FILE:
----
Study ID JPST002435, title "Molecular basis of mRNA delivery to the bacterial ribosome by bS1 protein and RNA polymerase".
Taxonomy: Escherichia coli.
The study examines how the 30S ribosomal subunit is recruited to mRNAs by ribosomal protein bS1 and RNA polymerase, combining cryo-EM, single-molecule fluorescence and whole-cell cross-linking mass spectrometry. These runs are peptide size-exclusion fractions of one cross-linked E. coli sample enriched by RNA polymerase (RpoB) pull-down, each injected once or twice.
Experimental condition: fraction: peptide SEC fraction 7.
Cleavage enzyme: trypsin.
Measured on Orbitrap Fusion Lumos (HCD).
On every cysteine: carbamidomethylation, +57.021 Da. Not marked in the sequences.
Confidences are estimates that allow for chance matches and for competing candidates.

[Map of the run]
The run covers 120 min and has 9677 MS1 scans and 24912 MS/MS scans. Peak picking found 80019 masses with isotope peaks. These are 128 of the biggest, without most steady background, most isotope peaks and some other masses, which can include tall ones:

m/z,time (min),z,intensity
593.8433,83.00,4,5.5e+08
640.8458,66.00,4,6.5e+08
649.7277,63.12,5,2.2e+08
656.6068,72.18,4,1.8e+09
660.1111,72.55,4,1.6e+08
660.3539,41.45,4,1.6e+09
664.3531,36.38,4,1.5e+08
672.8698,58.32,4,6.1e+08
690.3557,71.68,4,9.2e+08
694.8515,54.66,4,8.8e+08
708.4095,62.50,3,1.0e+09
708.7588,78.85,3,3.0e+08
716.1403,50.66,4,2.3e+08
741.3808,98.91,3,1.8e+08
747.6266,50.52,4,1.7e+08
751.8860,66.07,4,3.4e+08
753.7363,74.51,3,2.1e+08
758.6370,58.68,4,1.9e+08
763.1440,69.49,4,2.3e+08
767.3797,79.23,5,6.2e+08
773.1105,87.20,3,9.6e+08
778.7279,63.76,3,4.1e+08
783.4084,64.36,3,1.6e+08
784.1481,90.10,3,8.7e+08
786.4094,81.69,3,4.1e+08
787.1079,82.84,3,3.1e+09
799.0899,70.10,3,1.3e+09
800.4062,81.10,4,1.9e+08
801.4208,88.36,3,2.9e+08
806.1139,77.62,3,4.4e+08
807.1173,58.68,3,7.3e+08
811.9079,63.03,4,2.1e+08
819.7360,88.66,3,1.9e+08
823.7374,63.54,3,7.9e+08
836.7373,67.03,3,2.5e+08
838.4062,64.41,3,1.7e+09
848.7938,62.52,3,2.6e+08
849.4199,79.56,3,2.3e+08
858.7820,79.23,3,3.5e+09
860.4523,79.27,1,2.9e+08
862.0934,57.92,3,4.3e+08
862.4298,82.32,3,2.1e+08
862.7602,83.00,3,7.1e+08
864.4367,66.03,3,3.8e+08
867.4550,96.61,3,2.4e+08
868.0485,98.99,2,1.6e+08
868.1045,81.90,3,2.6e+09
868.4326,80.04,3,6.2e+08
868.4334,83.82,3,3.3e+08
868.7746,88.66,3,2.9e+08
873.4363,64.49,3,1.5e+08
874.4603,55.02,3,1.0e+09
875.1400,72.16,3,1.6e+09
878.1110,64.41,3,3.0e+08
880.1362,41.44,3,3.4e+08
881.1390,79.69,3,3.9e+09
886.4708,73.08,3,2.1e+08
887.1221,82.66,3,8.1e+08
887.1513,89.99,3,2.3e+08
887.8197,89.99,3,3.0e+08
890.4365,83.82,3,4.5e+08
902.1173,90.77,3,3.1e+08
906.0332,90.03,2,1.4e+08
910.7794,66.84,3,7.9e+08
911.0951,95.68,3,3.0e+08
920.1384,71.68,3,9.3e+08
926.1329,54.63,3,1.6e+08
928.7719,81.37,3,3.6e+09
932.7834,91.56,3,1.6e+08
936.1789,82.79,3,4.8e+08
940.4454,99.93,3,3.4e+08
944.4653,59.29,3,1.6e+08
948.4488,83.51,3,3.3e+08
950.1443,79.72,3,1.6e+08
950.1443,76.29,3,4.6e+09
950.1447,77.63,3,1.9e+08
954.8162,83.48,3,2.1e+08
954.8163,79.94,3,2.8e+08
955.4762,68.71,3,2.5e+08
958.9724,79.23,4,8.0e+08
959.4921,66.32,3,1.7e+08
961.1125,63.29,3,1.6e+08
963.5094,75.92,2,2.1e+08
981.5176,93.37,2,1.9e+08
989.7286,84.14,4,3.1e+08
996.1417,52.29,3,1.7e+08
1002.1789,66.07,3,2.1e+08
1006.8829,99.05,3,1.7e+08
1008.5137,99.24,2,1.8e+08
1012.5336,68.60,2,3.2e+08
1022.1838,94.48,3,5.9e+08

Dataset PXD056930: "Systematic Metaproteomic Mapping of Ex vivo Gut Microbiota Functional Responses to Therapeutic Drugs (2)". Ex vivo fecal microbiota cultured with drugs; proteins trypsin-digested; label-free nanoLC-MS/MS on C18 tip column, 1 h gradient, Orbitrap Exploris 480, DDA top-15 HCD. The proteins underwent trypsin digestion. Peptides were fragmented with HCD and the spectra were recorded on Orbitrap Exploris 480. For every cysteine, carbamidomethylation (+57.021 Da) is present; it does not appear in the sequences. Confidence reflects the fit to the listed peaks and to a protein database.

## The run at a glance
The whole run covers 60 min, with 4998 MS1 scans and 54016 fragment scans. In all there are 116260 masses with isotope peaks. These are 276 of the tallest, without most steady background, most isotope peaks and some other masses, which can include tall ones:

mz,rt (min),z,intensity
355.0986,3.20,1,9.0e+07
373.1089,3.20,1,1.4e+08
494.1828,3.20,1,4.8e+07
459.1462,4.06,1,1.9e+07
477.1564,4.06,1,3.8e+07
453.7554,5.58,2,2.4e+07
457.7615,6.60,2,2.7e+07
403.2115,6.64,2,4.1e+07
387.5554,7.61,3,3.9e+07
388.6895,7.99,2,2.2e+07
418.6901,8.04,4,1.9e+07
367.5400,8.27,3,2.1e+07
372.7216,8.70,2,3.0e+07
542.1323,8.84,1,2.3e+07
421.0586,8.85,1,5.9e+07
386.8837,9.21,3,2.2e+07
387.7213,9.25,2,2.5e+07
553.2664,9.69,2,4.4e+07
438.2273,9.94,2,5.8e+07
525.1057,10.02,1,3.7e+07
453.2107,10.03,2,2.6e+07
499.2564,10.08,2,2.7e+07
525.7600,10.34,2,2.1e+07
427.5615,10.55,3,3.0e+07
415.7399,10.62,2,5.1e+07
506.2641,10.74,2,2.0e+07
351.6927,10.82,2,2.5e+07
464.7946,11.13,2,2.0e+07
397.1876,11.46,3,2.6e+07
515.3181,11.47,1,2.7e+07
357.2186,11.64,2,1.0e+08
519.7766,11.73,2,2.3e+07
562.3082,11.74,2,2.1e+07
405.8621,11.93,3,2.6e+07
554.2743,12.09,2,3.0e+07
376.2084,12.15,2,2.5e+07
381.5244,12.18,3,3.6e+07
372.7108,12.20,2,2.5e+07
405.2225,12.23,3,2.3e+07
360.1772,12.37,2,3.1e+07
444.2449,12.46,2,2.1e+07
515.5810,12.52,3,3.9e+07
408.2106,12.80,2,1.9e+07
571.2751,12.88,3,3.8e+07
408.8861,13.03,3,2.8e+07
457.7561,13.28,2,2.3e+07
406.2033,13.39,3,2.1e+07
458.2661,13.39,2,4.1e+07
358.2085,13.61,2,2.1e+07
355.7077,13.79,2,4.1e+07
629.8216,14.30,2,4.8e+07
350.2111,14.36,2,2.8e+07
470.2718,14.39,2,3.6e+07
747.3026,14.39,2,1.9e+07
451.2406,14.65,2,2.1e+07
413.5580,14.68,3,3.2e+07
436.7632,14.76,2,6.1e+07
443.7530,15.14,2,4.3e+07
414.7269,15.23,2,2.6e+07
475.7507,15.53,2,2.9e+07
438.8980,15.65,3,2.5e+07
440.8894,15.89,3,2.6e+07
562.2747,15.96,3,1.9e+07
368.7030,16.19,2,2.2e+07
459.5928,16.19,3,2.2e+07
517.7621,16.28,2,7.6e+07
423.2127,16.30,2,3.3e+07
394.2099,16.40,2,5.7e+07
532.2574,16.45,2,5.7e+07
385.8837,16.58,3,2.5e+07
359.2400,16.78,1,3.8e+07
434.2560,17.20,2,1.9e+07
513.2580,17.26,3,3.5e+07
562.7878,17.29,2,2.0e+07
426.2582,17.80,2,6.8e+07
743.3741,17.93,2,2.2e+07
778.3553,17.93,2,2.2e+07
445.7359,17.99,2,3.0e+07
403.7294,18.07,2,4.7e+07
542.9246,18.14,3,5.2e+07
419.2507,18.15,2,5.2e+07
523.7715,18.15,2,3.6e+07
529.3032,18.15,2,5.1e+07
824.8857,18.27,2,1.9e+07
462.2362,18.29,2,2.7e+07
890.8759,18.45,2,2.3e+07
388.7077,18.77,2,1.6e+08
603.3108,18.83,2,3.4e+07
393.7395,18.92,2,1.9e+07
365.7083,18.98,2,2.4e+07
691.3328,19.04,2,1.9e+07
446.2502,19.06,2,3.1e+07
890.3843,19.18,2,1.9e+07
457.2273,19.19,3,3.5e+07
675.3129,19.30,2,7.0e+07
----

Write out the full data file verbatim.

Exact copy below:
Study ID JPST002435, title "Molecular basis of mRNA delivery to the bacterial ribosome by bS1 protein and RNA polymerase".
Taxonomy: Escherichia coli.
The study examines how the 30S ribosomal subunit is recruited to mRNAs by ribosomal protein bS1 and RNA polymerase, combining cryo-EM, single-molecule fluorescence and whole-cell cross-linking mass spectrometry. These runs are peptide size-exclusion fractions of one cross-linked E. coli sample enriched by RNA polymerase (RpoB) pull-down, each injected once or twice.
Experimental condition: fraction: peptide SEC fraction 7.
Cleavage enzyme: trypsin.
Measured on Orbitrap Fusion Lumos (HCD).
On every cysteine: carbamidomethylation, +57.021 Da. Not marked in the sequences.
Confidences are estimates that allow for chance matches and for competing candidates.

[Map of the run]
The run covers 120 min and has 9677 MS1 scans and 24912 MS/MS scans. Peak picking found 80019 masses with isotope peaks. These are 128 of the biggest, without most steady background, most isotope peaks and some other masses, which can include tall ones:

m/z,time (min),z,intensity
593.8433,83.00,4,5.5e+08
640.8458,66.00,4,6.5e+08
649.7277,63.12,5,2.2e+08
656.6068,72.18,4,1.8e+09
660.1111,72.55,4,1.6e+08
660.3539,41.45,4,1.6e+09
664.3531,36.38,4,1.5e+08
672.8698,58.32,4,6.1e+08
690.3557,71.68,4,9.2e+08
694.8515,54.66,4,8.8e+08
708.4095,62.50,3,1.0e+09
708.7588,78.85,3,3.0e+08
716.1403,50.66,4,2.3e+08
741.3808,98.91,3,1.8e+08
747.6266,50.52,4,1.7e+08
751.8860,66.07,4,3.4e+08
753.7363,74.51,3,2.1e+08
758.6370,58.68,4,1.9e+08
763.1440,69.49,4,2.3e+08
767.3797,79.23,5,6.2e+08
773.1105,87.20,3,9.6e+08
778.7279,63.76,3,4.1e+08
783.4084,64.36,3,1.6e+08
784.1481,90.10,3,8.7e+08
786.4094,81.69,3,4.1e+08
787.1079,82.84,3,3.1e+09
799.0899,70.10,3,1.3e+09
800.4062,81.10,4,1.9e+08
801.4208,88.36,3,2.9e+08
806.1139,77.62,3,4.4e+08
807.1173,58.68,3,7.3e+08
811.9079,63.03,4,2.1e+08
819.7360,88.66,3,1.9e+08
823.7374,63.54,3,7.9e+08
836.7373,67.03,3,2.5e+08
838.4062,64.41,3,1.7e+09
848.7938,62.52,3,2.6e+08
849.4199,79.56,3,2.3e+08
858.7820,79.23,3,3.5e+09
860.4523,79.27,1,2.9e+08
862.0934,57.92,3,4.3e+08
862.4298,82.32,3,2.1e+08
862.7602,83.00,3,7.1e+08
864.4367,66.03,3,3.8e+08
867.4550,96.61,3,2.4e+08
868.0485,98.99,2,1.6e+08
868.1045,81.90,3,2.6e+09
868.4326,80.04,3,6.2e+08
868.4334,83.82,3,3.3e+08
868.7746,88.66,3,2.9e+08
873.4363,64.49,3,1.5e+08
874.4603,55.02,3,1.0e+09
875.1400,72.16,3,1.6e+09
878.1110,64.41,3,3.0e+08
880.1362,41.44,3,3.4e+08
881.1390,79.69,3,3.9e+09
886.4708,73.08,3,2.1e+08
887.1221,82.66,3,8.1e+08
887.1513,89.99,3,2.3e+08
887.8197,89.99,3,3.0e+08
890.4365,83.82,3,4.5e+08
902.1173,90.77,3,3.1e+08
906.0332,90.03,2,1.4e+08
910.7794,66.84,3,7.9e+08
911.0951,95.68,3,3.0e+08
920.1384,71.68,3,9.3e+08
926.1329,54.63,3,1.6e+08
928.7719,81.37,3,3.6e+09
932.7834,91.56,3,1.6e+08
936.1789,82.79,3,4.8e+08
940.4454,99.93,3,3.4e+08
944.4653,59.29,3,1.6e+08
948.4488,83.51,3,3.3e+08
950.1443,79.72,3,1.6e+08
950.1443,76.29,3,4.6e+09
950.1447,77.63,3,1.9e+08
954.8162,83.48,3,2.1e+08
954.8163,79.94,3,2.8e+08
955.4762,68.71,3,2.5e+08
958.9724,79.23,4,8.0e+08
959.4921,66.32,3,1.7e+08
961.1125,63.29,3,1.6e+08
963.5094,75.92,2,2.1e+08
981.5176,93.37,2,1.9e+08
989.7286,84.14,4,3.1e+08
996.1417,52.29,3,1.7e+08
1002.1789,66.07,3,2.1e+08
1006.8829,99.05,3,1.7e+08
1008.5137,99.24,2,1.8e+08
1012.5336,68.60,2,3.2e+08
1022.1838,94.48,3,5.9e+08

Dataset PXD056930: "Systematic Metaproteomic Mapping of Ex vivo Gut Microbiota Functional Responses to Therapeutic Drugs (2)". Ex vivo fecal microbiota cultured with drugs; proteins trypsin-digested; label-free nanoLC-MS/MS on C18 tip column, 1 h gradient, Orbitrap Exploris 480, DDA top-15 HCD. The proteins underwent trypsin digestion. Peptides were fragmented with HCD and the spectra were recorded on Orbitrap Exploris 480. For every cysteine, carbamidomethylation (+57.021 Da) is present; it does not appear in the sequences. Confidence reflects the fit to the listed peaks and to a protein database.

## The run at a glance
The whole run covers 60 min, with 4998 MS1 scans and 54016 fragment scans. In all there are 116260 masses with isotope peaks. These are 276 of the tallest, without most steady background, most isotope peaks and some other masses, which can include tall ones:

mz,rt (min),z,intensity
355.0986,3.20,1,9.0e+07
373.1089,3.20,1,1.4e+08
494.1828,3.20,1,4.8e+07
459.1462,4.06,1,1.9e+07
477.1564,4.06,1,3.8e+07
453.7554,5.58,2,2.4e+07
457.7615,6.60,2,2.7e+07
403.2115,6.64,2,4.1e+07
387.5554,7.61,3,3.9e+07
388.6895,7.99,2,2.2e+07
418.6901,8.04,4,1.9e+07
367.5400,8.27,3,2.1e+07
372.7216,8.70,2,3.0e+07
542.1323,8.84,1,2.3e+07
421.0586,8.85,1,5.9e+07
386.8837,9.21,3,2.2e+07
387.7213,9.25,2,2.5e+07
553.2664,9.69,2,4.4e+07
438.2273,9.94,2,5.8e+07
525.1057,10.02,1,3.7e+07
453.2107,10.03,2,2.6e+07
499.2564,10.08,2,2.7e+07
525.7600,10.34,2,2.1e+07
427.5615,10.55,3,3.0e+07
415.7399,10.62,2,5.1e+07
506.2641,10.74,2,2.0e+07
351.6927,10.82,2,2.5e+07
464.7946,11.13,2,2.0e+07
397.1876,11.46,3,2.6e+07
515.3181,11.47,1,2.7e+07
357.2186,11.64,2,1.0e+08
519.7766,11.73,2,2.3e+07
562.3082,11.74,2,2.1e+07
405.8621,11.93,3,2.6e+07
554.2743,12.09,2,3.0e+07
376.2084,12.15,2,2.5e+07
381.5244,12.18,3,3.6e+07
372.7108,12.20,2,2.5e+07
405.2225,12.23,3,2.3e+07
360.1772,12.37,2,3.1e+07
444.2449,12.46,2,2.1e+07
515.5810,12.52,3,3.9e+07
408.2106,12.80,2,1.9e+07
571.2751,12.88,3,3.8e+07
408.8861,13.03,3,2.8e+07
457.7561,13.28,2,2.3e+07
406.2033,13.39,3,2.1e+07
458.2661,13.39,2,4.1e+07
358.2085,13.61,2,2.1e+07
355.7077,13.79,2,4.1e+07
629.8216,14.30,2,4.8e+07
350.2111,14.36,2,2.8e+07
470.2718,14.39,2,3.6e+07
747.3026,14.39,2,1.9e+07
451.2406,14.65,2,2.1e+07
413.5580,14.68,3,3.2e+07
436.7632,14.76,2,6.1e+07
443.7530,15.14,2,4.3e+07
414.7269,15.23,2,2.6e+07
475.7507,15.53,2,2.9e+07
438.8980,15.65,3,2.5e+07
440.8894,15.89,3,2.6e+07
562.2747,15.96,3,1.9e+07
368.7030,16.19,2,2.2e+07
459.5928,16.19,3,2.2e+07
517.7621,16.28,2,7.6e+07
423.2127,16.30,2,3.3e+07
394.2099,16.40,2,5.7e+07
532.2574,16.45,2,5.7e+07
385.8837,16.58,3,2.5e+07
359.2400,16.78,1,3.8e+07
434.2560,17.20,2,1.9e+07
513.2580,17.26,3,3.5e+07
562.7878,17.29,2,2.0e+07
426.2582,17.80,2,6.8e+07
743.3741,17.93,2,2.2e+07
778.3553,17.93,2,2.2e+07
445.7359,17.99,2,3.0e+07
403.7294,18.07,2,4.7e+07
542.9246,18.14,3,5.2e+07
419.2507,18.15,2,5.2e+07
523.7715,18.15,2,3.6e+07
529.3032,18.15,2,5.1e+07
824.8857,18.27,2,1.9e+07
462.2362,18.29,2,2.7e+07
890.8759,18.45,2,2.3e+07
388.7077,18.77,2,1.6e+08
603.3108,18.83,2,3.4e+07
393.7395,18.92,2,1.9e+07
365.7083,18.98,2,2.4e+07
691.3328,19.04,2,1.9e+07
446.2502,19.06,2,3.1e+07
890.3843,19.18,2,1.9e+07
457.2273,19.19,3,3.5e+07
675.3129,19.30,2,7.0e+07